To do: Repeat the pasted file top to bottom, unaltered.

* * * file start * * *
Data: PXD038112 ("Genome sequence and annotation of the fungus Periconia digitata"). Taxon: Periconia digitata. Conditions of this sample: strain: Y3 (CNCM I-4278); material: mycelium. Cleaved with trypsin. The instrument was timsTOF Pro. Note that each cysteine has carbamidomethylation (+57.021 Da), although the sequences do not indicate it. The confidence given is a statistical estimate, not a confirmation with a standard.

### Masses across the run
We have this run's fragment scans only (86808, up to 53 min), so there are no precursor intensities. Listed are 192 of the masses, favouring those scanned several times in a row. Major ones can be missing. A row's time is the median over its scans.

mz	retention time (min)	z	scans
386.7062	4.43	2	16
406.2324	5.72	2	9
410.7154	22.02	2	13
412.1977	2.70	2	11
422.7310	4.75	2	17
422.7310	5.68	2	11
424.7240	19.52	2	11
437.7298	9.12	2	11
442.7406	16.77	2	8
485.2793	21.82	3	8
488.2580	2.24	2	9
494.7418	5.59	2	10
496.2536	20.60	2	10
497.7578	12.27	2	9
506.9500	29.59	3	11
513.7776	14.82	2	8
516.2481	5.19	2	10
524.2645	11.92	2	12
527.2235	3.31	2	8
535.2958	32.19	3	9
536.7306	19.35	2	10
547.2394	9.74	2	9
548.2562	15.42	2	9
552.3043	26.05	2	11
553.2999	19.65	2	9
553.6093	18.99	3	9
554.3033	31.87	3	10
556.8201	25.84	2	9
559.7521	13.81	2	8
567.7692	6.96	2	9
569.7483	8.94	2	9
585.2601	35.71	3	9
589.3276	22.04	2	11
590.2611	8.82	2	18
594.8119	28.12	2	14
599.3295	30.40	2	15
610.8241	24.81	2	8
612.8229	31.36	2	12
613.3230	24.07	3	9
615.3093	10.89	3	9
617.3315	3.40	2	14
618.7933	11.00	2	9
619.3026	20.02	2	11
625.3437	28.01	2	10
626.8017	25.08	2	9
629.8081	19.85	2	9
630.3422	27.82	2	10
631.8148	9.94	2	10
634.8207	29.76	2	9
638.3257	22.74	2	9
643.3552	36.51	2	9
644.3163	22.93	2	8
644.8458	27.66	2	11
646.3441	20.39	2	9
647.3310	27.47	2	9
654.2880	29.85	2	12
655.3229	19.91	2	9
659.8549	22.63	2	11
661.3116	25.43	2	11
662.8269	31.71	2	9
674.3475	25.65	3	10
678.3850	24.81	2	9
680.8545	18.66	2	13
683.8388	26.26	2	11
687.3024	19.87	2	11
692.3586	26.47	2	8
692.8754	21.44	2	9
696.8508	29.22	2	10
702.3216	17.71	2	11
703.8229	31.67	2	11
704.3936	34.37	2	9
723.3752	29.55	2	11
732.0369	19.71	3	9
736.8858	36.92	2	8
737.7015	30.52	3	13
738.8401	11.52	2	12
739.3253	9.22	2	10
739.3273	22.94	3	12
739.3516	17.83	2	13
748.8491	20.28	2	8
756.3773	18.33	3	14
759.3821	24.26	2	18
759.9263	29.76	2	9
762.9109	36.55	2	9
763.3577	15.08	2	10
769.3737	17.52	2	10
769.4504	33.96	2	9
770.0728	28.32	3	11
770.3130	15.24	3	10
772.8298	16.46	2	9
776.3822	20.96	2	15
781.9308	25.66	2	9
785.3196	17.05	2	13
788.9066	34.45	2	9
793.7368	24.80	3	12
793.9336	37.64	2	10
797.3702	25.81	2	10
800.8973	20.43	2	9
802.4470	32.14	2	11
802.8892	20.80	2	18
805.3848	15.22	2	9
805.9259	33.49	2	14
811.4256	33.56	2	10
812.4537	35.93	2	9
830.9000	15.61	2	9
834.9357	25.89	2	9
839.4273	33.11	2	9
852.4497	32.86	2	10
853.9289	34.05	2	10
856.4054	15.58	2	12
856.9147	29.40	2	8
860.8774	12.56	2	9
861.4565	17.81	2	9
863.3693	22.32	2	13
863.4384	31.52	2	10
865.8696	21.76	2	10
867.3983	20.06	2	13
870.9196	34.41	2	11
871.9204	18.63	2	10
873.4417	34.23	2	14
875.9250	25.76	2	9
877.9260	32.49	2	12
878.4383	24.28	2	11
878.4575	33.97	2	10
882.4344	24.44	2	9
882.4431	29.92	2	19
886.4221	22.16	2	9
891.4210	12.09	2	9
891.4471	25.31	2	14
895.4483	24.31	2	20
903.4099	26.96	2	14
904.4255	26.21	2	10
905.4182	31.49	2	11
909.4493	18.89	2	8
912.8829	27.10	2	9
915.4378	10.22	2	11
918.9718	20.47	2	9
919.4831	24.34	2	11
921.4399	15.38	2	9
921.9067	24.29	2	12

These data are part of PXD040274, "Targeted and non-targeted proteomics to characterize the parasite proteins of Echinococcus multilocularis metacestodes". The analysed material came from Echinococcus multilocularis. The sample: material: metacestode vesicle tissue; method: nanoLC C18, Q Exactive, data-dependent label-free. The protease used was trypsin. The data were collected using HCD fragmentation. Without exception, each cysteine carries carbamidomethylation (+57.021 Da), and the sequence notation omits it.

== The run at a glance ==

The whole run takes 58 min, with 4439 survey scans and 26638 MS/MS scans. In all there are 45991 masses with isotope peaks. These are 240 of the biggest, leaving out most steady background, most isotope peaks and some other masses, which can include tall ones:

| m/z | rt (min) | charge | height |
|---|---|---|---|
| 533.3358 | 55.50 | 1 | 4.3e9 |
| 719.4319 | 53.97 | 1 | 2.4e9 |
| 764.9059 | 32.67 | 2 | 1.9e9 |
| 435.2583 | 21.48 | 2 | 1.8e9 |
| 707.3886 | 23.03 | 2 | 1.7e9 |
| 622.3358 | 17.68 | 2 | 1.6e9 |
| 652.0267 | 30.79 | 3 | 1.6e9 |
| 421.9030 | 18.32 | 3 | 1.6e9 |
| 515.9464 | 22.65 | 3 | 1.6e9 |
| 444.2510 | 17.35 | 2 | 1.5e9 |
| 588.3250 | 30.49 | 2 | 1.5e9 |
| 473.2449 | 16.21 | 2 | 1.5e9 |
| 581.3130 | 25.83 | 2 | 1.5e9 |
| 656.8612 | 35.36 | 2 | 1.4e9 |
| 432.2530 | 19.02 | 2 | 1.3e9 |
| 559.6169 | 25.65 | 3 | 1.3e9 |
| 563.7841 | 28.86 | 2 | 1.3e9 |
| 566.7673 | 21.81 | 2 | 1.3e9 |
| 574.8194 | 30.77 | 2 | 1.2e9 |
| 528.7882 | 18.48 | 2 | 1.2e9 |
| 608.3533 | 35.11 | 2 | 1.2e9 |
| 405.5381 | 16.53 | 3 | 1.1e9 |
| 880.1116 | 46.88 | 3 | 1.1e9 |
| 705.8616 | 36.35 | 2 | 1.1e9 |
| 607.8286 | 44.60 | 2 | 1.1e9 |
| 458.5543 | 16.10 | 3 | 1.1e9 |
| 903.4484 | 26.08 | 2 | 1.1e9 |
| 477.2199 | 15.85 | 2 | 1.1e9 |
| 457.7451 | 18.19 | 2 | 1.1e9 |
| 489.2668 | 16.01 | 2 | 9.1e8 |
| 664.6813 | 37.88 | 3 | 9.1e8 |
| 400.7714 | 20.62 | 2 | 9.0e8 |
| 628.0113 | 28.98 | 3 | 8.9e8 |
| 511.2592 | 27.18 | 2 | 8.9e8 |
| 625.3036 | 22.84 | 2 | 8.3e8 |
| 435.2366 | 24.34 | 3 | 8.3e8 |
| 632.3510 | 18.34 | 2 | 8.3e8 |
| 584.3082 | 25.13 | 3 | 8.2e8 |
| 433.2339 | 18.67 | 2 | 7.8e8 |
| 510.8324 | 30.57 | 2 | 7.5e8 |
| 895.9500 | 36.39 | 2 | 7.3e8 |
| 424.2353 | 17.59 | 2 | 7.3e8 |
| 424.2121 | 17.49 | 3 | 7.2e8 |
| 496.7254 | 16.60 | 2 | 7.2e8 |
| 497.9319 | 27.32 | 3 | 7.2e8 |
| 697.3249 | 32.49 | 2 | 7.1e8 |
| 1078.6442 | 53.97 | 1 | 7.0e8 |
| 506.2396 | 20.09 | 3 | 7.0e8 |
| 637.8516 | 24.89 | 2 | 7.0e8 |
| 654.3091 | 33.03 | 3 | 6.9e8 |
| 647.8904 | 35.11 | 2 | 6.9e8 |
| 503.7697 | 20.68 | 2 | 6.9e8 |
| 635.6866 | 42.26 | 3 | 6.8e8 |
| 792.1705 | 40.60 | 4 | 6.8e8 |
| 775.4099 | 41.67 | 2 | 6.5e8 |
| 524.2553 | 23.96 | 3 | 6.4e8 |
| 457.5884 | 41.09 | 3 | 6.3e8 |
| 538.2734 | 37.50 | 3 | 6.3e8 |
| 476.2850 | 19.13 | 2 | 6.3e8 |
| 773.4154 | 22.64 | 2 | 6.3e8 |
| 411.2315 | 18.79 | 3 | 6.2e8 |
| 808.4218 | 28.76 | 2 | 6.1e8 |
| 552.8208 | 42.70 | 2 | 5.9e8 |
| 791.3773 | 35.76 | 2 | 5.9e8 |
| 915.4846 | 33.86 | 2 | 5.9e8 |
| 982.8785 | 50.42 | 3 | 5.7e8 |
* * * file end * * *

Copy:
Data: PXD038112 ("Genome sequence and annotation of the fungus Periconia digitata"). Taxon: Periconia digitata. Conditions of this sample: strain: Y3 (CNCM I-4278); material: mycelium. Cleaved with trypsin. The instrument was timsTOF Pro. Note that each cysteine has carbamidomethylation (+57.021 Da), although the sequences do not indicate it. The confidence given is a statistical estimate, not a confirmation with a standard.

### Masses across the run
We have this run's fragment scans only (86808, up to 53 min), so there are no precursor intensities. Listed are 192 of the masses, favouring those scanned several times in a row. Major ones can be missing. A row's time is the median over its scans.

mz	retention time (min)	z	scans
386.7062	4.43	2	16
406.2324	5.72	2	9
410.7154	22.02	2	13
412.1977	2.70	2	11
422.7310	4.75	2	17
422.7310	5.68	2	11
424.7240	19.52	2	11
437.7298	9.12	2	11
442.7406	16.77	2	8
485.2793	21.82	3	8
488.2580	2.24	2	9
494.7418	5.59	2	10
496.2536	20.60	2	10
497.7578	12.27	2	9
506.9500	29.59	3	11
513.7776	14.82	2	8
516.2481	5.19	2	10
524.2645	11.92	2	12
527.2235	3.31	2	8
535.2958	32.19	3	9
536.7306	19.35	2	10
547.2394	9.74	2	9
548.2562	15.42	2	9
552.3043	26.05	2	11
553.2999	19.65	2	9
553.6093	18.99	3	9
554.3033	31.87	3	10
556.8201	25.84	2	9
559.7521	13.81	2	8
567.7692	6.96	2	9
569.7483	8.94	2	9
585.2601	35.71	3	9
589.3276	22.04	2	11
590.2611	8.82	2	18
594.8119	28.12	2	14
599.3295	30.40	2	15
610.8241	24.81	2	8
612.8229	31.36	2	12
613.3230	24.07	3	9
615.3093	10.89	3	9
617.3315	3.40	2	14
618.7933	11.00	2	9
619.3026	20.02	2	11
625.3437	28.01	2	10
626.8017	25.08	2	9
629.8081	19.85	2	9
630.3422	27.82	2	10
631.8148	9.94	2	10
634.8207	29.76	2	9
638.3257	22.74	2	9
643.3552	36.51	2	9
644.3163	22.93	2	8
644.8458	27.66	2	11
646.3441	20.39	2	9
647.3310	27.47	2	9
654.2880	29.85	2	12
655.3229	19.91	2	9
659.8549	22.63	2	11
661.3116	25.43	2	11
662.8269	31.71	2	9
674.3475	25.65	3	10
678.3850	24.81	2	9
680.8545	18.66	2	13
683.8388	26.26	2	11
687.3024	19.87	2	11
692.3586	26.47	2	8
692.8754	21.44	2	9
696.8508	29.22	2	10
702.3216	17.71	2	11
703.8229	31.67	2	11
704.3936	34.37	2	9
723.3752	29.55	2	11
732.0369	19.71	3	9
736.8858	36.92	2	8
737.7015	30.52	3	13
738.8401	11.52	2	12
739.3253	9.22	2	10
739.3273	22.94	3	12
739.3516	17.83	2	13
748.8491	20.28	2	8
756.3773	18.33	3	14
759.3821	24.26	2	18
759.9263	29.76	2	9
762.9109	36.55	2	9
763.3577	15.08	2	10
769.3737	17.52	2	10
769.4504	33.96	2	9
770.0728	28.32	3	11
770.3130	15.24	3	10
772.8298	16.46	2	9
776.3822	20.96	2	15
781.9308	25.66	2	9
785.3196	17.05	2	13
788.9066	34.45	2	9
793.7368	24.80	3	12
793.9336	37.64	2	10
797.3702	25.81	2	10
800.8973	20.43	2	9
802.4470	32.14	2	11
802.8892	20.80	2	18
805.3848	15.22	2	9
805.9259	33.49	2	14
811.4256	33.56	2	10
812.4537	35.93	2	9
830.9000	15.61	2	9
834.9357	25.89	2	9
839.4273	33.11	2	9
852.4497	32.86	2	10
853.9289	34.05	2	10
856.4054	15.58	2	12
856.9147	29.40	2	8
860.8774	12.56	2	9
861.4565	17.81	2	9
863.3693	22.32	2	13
863.4384	31.52	2	10
865.8696	21.76	2	10
867.3983	20.06	2	13
870.9196	34.41	2	11
871.9204	18.63	2	10
873.4417	34.23	2	14
875.9250	25.76	2	9
877.9260	32.49	2	12
878.4383	24.28	2	11
878.4575	33.97	2	10
882.4344	24.44	2	9
882.4431	29.92	2	19
886.4221	22.16	2	9
891.4210	12.09	2	9
891.4471	25.31	2	14
895.4483	24.31	2	20
903.4099	26.96	2	14
904.4255	26.21	2	10
905.4182	31.49	2	11
909.4493	18.89	2	8
912.8829	27.10	2	9
915.4378	10.22	2	11
918.9718	20.47	2	9
919.4831	24.34	2	11
921.4399	15.38	2	9
921.9067	24.29	2	12

These data are part of PXD040274, "Targeted and non-targeted proteomics to characterize the parasite proteins of Echinococcus multilocularis metacestodes". The analysed material came from Echinococcus multilocularis. The sample: material: metacestode vesicle tissue; method: nanoLC C18, Q Exactive, data-dependent label-free. The protease used was trypsin. The data were collected using HCD fragmentation. Without exception, each cysteine carries carbamidomethylation (+57.021 Da), and the sequence notation omits it.

== The run at a glance ==

The whole run takes 58 min, with 4439 survey scans and 26638 MS/MS scans. In all there are 45991 masses with isotope peaks. These are 240 of the biggest, leaving out most steady background, most isotope peaks and some other masses, which can include tall ones:

| m/z | rt (min) | charge | height |
|---|---|---|---|
| 533.3358 | 55.50 | 1 | 4.3e9 |
| 719.4319 | 53.97 | 1 | 2.4e9 |
| 764.9059 | 32.67 | 2 | 1.9e9 |
| 435.2583 | 21.48 | 2 | 1.8e9 |
| 707.3886 | 23.03 | 2 | 1.7e9 |
| 622.3358 | 17.68 | 2 | 1.6e9 |
| 652.0267 | 30.79 | 3 | 1.6e9 |
| 421.9030 | 18.32 | 3 | 1.6e9 |
| 515.9464 | 22.65 | 3 | 1.6e9 |
| 444.2510 | 17.35 | 2 | 1.5e9 |
| 588.3250 | 30.49 | 2 | 1.5e9 |
| 473.2449 | 16.21 | 2 | 1.5e9 |
| 581.3130 | 25.83 | 2 | 1.5e9 |
| 656.8612 | 35.36 | 2 | 1.4e9 |
| 432.2530 | 19.02 | 2 | 1.3e9 |
| 559.6169 | 25.65 | 3 | 1.3e9 |
| 563.7841 | 28.86 | 2 | 1.3e9 |
| 566.7673 | 21.81 | 2 | 1.3e9 |
| 574.8194 | 30.77 | 2 | 1.2e9 |
| 528.7882 | 18.48 | 2 | 1.2e9 |
| 608.3533 | 35.11 | 2 | 1.2e9 |
| 405.5381 | 16.53 | 3 | 1.1e9 |
| 880.1116 | 46.88 | 3 | 1.1e9 |
| 705.8616 | 36.35 | 2 | 1.1e9 |
| 607.8286 | 44.60 | 2 | 1.1e9 |
| 458.5543 | 16.10 | 3 | 1.1e9 |
| 903.4484 | 26.08 | 2 | 1.1e9 |
| 477.2199 | 15.85 | 2 | 1.1e9 |
| 457.7451 | 18.19 | 2 | 1.1e9 |
| 489.2668 | 16.01 | 2 | 9.1e8 |
| 664.6813 | 37.88 | 3 | 9.1e8 |
| 400.7714 | 20.62 | 2 | 9.0e8 |
| 628.0113 | 28.98 | 3 | 8.9e8 |
| 511.2592 | 27.18 | 2 | 8.9e8 |
| 625.3036 | 22.84 | 2 | 8.3e8 |
| 435.2366 | 24.34 | 3 | 8.3e8 |
| 632.3510 | 18.34 | 2 | 8.3e8 |
| 584.3082 | 25.13 | 3 | 8.2e8 |
| 433.2339 | 18.67 | 2 | 7.8e8 |
| 510.8324 | 30.57 | 2 | 7.5e8 |
| 895.9500 | 36.39 | 2 | 7.3e8 |
| 424.2353 | 17.59 | 2 | 7.3e8 |
| 424.2121 | 17.49 | 3 | 7.2e8 |
| 496.7254 | 16.60 | 2 | 7.2e8 |
| 497.9319 | 27.32 | 3 | 7.2e8 |
| 697.3249 | 32.49 | 2 | 7.1e8 |
| 1078.6442 | 53.97 | 1 | 7.0e8 |
| 506.2396 | 20.09 | 3 | 7.0e8 |
| 637.8516 | 24.89 | 2 | 7.0e8 |
| 654.3091 | 33.03 | 3 | 6.9e8 |
| 647.8904 | 35.11 | 2 | 6.9e8 |
| 503.7697 | 20.68 | 2 | 6.9e8 |
| 635.6866 | 42.26 | 3 | 6.8e8 |
| 792.1705 | 40.60 | 4 | 6.8e8 |
| 775.4099 | 41.67 | 2 | 6.5e8 |
| 524.2553 | 23.96 | 3 | 6.4e8 |
| 457.5884 | 41.09 | 3 | 6.3e8 |
| 538.2734 | 37.50 | 3 | 6.3e8 |
| 476.2850 | 19.13 | 2 | 6.3e8 |
| 773.4154 | 22.64 | 2 | 6.3e8 |
| 411.2315 | 18.79 | 3 | 6.2e8 |
| 808.4218 | 28.76 | 2 | 6.1e8 |
| 552.8208 | 42.70 | 2 | 5.9e8 |
| 791.3773 | 35.76 | 2 | 5.9e8 |
| 915.4846 | 33.86 | 2 | 5.9e8 |
| 982.8785 | 50.42 | 3 | 5.7e8 |